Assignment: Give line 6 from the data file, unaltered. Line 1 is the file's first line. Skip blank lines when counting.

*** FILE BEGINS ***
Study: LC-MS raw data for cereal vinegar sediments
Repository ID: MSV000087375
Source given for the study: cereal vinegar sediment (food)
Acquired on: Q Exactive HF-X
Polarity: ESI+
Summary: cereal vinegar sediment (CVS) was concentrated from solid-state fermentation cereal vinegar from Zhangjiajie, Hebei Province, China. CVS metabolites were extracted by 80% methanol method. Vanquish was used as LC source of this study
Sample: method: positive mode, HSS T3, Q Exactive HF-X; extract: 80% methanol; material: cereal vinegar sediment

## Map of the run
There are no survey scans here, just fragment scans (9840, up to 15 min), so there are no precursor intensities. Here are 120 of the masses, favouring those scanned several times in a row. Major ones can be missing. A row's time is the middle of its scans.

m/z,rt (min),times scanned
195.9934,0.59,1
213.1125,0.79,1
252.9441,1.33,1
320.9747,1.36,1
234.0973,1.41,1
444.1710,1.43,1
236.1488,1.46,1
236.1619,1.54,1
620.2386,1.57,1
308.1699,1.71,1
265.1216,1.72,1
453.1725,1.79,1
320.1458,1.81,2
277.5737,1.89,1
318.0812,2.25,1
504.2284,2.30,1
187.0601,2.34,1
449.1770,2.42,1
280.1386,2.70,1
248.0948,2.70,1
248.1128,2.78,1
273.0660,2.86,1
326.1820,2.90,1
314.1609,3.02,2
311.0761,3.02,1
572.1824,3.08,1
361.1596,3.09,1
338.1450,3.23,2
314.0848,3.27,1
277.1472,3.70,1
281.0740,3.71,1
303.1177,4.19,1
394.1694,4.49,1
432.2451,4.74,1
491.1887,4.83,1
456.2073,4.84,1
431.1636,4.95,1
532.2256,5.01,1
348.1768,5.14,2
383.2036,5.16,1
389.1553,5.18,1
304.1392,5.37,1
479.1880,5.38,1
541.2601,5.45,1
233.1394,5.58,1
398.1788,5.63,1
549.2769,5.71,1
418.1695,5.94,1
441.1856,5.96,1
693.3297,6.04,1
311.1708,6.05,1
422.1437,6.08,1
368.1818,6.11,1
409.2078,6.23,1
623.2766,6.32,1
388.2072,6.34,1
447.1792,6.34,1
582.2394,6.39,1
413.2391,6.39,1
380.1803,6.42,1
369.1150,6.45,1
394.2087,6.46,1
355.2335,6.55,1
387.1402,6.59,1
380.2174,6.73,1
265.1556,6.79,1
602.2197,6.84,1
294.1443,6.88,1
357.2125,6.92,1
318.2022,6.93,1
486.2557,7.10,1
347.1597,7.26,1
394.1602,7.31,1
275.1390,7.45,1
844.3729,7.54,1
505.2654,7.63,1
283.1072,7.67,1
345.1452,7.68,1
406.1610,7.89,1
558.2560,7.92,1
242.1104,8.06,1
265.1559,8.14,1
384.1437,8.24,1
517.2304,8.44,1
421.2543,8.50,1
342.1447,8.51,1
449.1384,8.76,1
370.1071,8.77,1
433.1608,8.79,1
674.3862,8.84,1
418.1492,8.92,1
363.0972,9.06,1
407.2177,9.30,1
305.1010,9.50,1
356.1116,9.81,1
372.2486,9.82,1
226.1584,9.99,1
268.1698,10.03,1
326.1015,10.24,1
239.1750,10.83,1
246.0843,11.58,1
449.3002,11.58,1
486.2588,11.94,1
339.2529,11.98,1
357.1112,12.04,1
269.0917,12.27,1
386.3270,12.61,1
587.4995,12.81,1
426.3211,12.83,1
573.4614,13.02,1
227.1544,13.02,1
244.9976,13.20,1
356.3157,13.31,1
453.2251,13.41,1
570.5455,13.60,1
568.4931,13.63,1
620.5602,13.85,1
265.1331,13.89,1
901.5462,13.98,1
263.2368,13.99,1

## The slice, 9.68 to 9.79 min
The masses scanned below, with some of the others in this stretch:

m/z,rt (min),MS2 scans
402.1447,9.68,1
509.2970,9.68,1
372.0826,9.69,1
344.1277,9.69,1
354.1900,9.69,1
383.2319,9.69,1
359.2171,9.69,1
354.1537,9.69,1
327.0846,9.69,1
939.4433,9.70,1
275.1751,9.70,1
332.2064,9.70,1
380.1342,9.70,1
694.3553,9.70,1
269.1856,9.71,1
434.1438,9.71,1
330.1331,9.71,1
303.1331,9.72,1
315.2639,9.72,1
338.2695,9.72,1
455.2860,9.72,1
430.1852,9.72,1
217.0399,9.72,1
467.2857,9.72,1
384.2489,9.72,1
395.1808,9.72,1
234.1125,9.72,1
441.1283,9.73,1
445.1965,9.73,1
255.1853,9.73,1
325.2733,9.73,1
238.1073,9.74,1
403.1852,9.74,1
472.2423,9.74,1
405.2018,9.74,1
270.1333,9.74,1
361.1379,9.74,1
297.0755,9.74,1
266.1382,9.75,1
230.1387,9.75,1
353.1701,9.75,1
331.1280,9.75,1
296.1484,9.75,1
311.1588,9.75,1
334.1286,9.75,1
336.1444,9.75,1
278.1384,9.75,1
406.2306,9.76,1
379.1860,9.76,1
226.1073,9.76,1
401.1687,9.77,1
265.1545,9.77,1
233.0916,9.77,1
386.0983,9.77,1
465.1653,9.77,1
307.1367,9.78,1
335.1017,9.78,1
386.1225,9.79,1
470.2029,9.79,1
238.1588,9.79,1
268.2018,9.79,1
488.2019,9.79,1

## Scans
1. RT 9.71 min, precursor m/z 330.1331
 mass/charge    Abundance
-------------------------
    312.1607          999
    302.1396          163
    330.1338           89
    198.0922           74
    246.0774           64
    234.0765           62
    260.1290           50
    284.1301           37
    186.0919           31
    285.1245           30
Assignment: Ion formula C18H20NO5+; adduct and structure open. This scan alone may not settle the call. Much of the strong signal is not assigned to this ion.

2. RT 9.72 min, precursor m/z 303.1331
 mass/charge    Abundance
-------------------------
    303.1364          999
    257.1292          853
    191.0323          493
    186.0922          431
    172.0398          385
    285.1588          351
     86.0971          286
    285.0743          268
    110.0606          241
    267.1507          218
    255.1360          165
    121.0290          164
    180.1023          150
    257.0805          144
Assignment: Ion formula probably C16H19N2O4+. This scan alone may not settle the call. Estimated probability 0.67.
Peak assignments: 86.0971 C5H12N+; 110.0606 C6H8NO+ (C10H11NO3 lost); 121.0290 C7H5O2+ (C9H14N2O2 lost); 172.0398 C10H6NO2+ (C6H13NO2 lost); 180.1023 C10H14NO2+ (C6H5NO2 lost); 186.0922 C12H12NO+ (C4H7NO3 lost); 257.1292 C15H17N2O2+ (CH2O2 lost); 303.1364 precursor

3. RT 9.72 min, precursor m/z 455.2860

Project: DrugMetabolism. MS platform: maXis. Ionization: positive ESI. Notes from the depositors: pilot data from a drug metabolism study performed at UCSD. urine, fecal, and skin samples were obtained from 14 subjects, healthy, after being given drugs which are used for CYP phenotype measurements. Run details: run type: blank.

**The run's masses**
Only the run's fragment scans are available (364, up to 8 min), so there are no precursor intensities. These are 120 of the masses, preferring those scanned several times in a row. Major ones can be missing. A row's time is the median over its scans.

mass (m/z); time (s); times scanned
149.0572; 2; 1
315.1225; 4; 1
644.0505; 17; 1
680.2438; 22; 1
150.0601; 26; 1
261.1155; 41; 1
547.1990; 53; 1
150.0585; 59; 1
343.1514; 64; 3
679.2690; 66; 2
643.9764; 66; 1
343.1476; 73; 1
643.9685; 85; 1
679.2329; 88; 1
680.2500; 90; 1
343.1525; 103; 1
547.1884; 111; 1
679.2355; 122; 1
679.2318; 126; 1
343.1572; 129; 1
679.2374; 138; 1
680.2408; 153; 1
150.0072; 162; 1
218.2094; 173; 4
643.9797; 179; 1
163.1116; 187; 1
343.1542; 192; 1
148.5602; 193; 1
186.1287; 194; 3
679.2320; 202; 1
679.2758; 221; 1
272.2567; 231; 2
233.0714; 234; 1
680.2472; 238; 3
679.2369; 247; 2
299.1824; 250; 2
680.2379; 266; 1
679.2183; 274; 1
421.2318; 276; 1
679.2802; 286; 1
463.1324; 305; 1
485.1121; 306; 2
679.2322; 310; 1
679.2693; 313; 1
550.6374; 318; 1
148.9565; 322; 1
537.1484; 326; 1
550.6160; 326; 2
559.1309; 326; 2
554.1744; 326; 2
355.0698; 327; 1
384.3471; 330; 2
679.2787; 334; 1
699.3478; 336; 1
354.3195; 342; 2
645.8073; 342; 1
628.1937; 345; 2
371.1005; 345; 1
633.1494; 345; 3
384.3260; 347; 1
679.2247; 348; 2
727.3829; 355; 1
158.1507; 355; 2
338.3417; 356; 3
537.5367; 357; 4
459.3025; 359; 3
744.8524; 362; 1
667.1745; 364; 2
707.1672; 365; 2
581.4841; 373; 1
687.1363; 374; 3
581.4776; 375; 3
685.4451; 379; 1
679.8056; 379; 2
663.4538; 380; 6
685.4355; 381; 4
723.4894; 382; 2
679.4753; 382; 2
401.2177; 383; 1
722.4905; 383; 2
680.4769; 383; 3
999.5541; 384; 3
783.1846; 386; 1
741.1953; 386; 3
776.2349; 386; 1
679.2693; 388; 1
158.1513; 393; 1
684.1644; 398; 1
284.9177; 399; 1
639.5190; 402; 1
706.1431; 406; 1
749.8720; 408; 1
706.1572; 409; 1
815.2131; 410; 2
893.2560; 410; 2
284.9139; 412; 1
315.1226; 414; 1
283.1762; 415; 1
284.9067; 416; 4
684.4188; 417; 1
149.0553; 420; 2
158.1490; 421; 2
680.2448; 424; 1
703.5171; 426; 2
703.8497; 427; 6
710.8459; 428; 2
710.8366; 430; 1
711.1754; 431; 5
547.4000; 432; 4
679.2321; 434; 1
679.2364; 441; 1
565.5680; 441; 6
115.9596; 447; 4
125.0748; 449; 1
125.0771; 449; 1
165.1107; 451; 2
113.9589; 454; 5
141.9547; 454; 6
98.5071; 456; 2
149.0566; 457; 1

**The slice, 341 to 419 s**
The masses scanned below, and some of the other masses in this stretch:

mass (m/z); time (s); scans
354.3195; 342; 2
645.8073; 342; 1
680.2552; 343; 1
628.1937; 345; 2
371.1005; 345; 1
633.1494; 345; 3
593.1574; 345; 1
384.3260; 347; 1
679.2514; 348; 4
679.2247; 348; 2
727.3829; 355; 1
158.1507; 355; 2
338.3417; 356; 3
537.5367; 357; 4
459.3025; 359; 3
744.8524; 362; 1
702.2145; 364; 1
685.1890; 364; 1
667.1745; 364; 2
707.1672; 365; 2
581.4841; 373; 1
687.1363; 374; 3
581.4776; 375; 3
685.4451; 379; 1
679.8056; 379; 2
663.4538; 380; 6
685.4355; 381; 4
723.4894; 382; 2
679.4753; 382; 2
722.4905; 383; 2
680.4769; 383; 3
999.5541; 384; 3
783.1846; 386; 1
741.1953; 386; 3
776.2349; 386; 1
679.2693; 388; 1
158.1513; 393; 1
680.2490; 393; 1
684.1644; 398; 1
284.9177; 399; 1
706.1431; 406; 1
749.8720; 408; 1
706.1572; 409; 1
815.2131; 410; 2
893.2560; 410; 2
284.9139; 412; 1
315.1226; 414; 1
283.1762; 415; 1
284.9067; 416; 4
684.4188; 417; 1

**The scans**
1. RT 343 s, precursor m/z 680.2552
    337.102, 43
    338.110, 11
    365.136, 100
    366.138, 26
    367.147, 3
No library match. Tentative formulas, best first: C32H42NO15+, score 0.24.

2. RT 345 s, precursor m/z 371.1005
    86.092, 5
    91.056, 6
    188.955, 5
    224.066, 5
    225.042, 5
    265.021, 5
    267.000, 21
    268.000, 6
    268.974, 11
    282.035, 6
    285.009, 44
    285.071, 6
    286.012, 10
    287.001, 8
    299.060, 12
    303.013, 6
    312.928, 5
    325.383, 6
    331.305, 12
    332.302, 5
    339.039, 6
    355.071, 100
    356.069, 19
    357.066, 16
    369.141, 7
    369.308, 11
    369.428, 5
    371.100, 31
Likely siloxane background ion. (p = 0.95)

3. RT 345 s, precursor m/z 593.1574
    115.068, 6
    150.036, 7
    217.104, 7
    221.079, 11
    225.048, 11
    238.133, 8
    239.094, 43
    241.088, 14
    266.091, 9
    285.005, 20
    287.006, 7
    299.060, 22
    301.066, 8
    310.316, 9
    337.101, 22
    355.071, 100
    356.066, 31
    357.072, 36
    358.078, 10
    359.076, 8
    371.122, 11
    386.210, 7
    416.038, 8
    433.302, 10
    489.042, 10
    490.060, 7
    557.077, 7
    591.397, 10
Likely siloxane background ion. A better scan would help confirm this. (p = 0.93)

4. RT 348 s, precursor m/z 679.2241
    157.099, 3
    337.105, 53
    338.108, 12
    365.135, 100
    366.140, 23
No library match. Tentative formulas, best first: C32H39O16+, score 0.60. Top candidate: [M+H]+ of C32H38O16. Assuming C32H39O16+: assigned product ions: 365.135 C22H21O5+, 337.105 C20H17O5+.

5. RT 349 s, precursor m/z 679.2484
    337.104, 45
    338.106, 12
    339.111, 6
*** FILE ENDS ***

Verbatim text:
Summary: cereal vinegar sediment (CVS) was concentrated from solid-state fermentation cereal vinegar from Zhangjiajie, Hebei Province, China. CVS metabolites were extracted by 80% methanol method. Vanquish was used as LC source of this study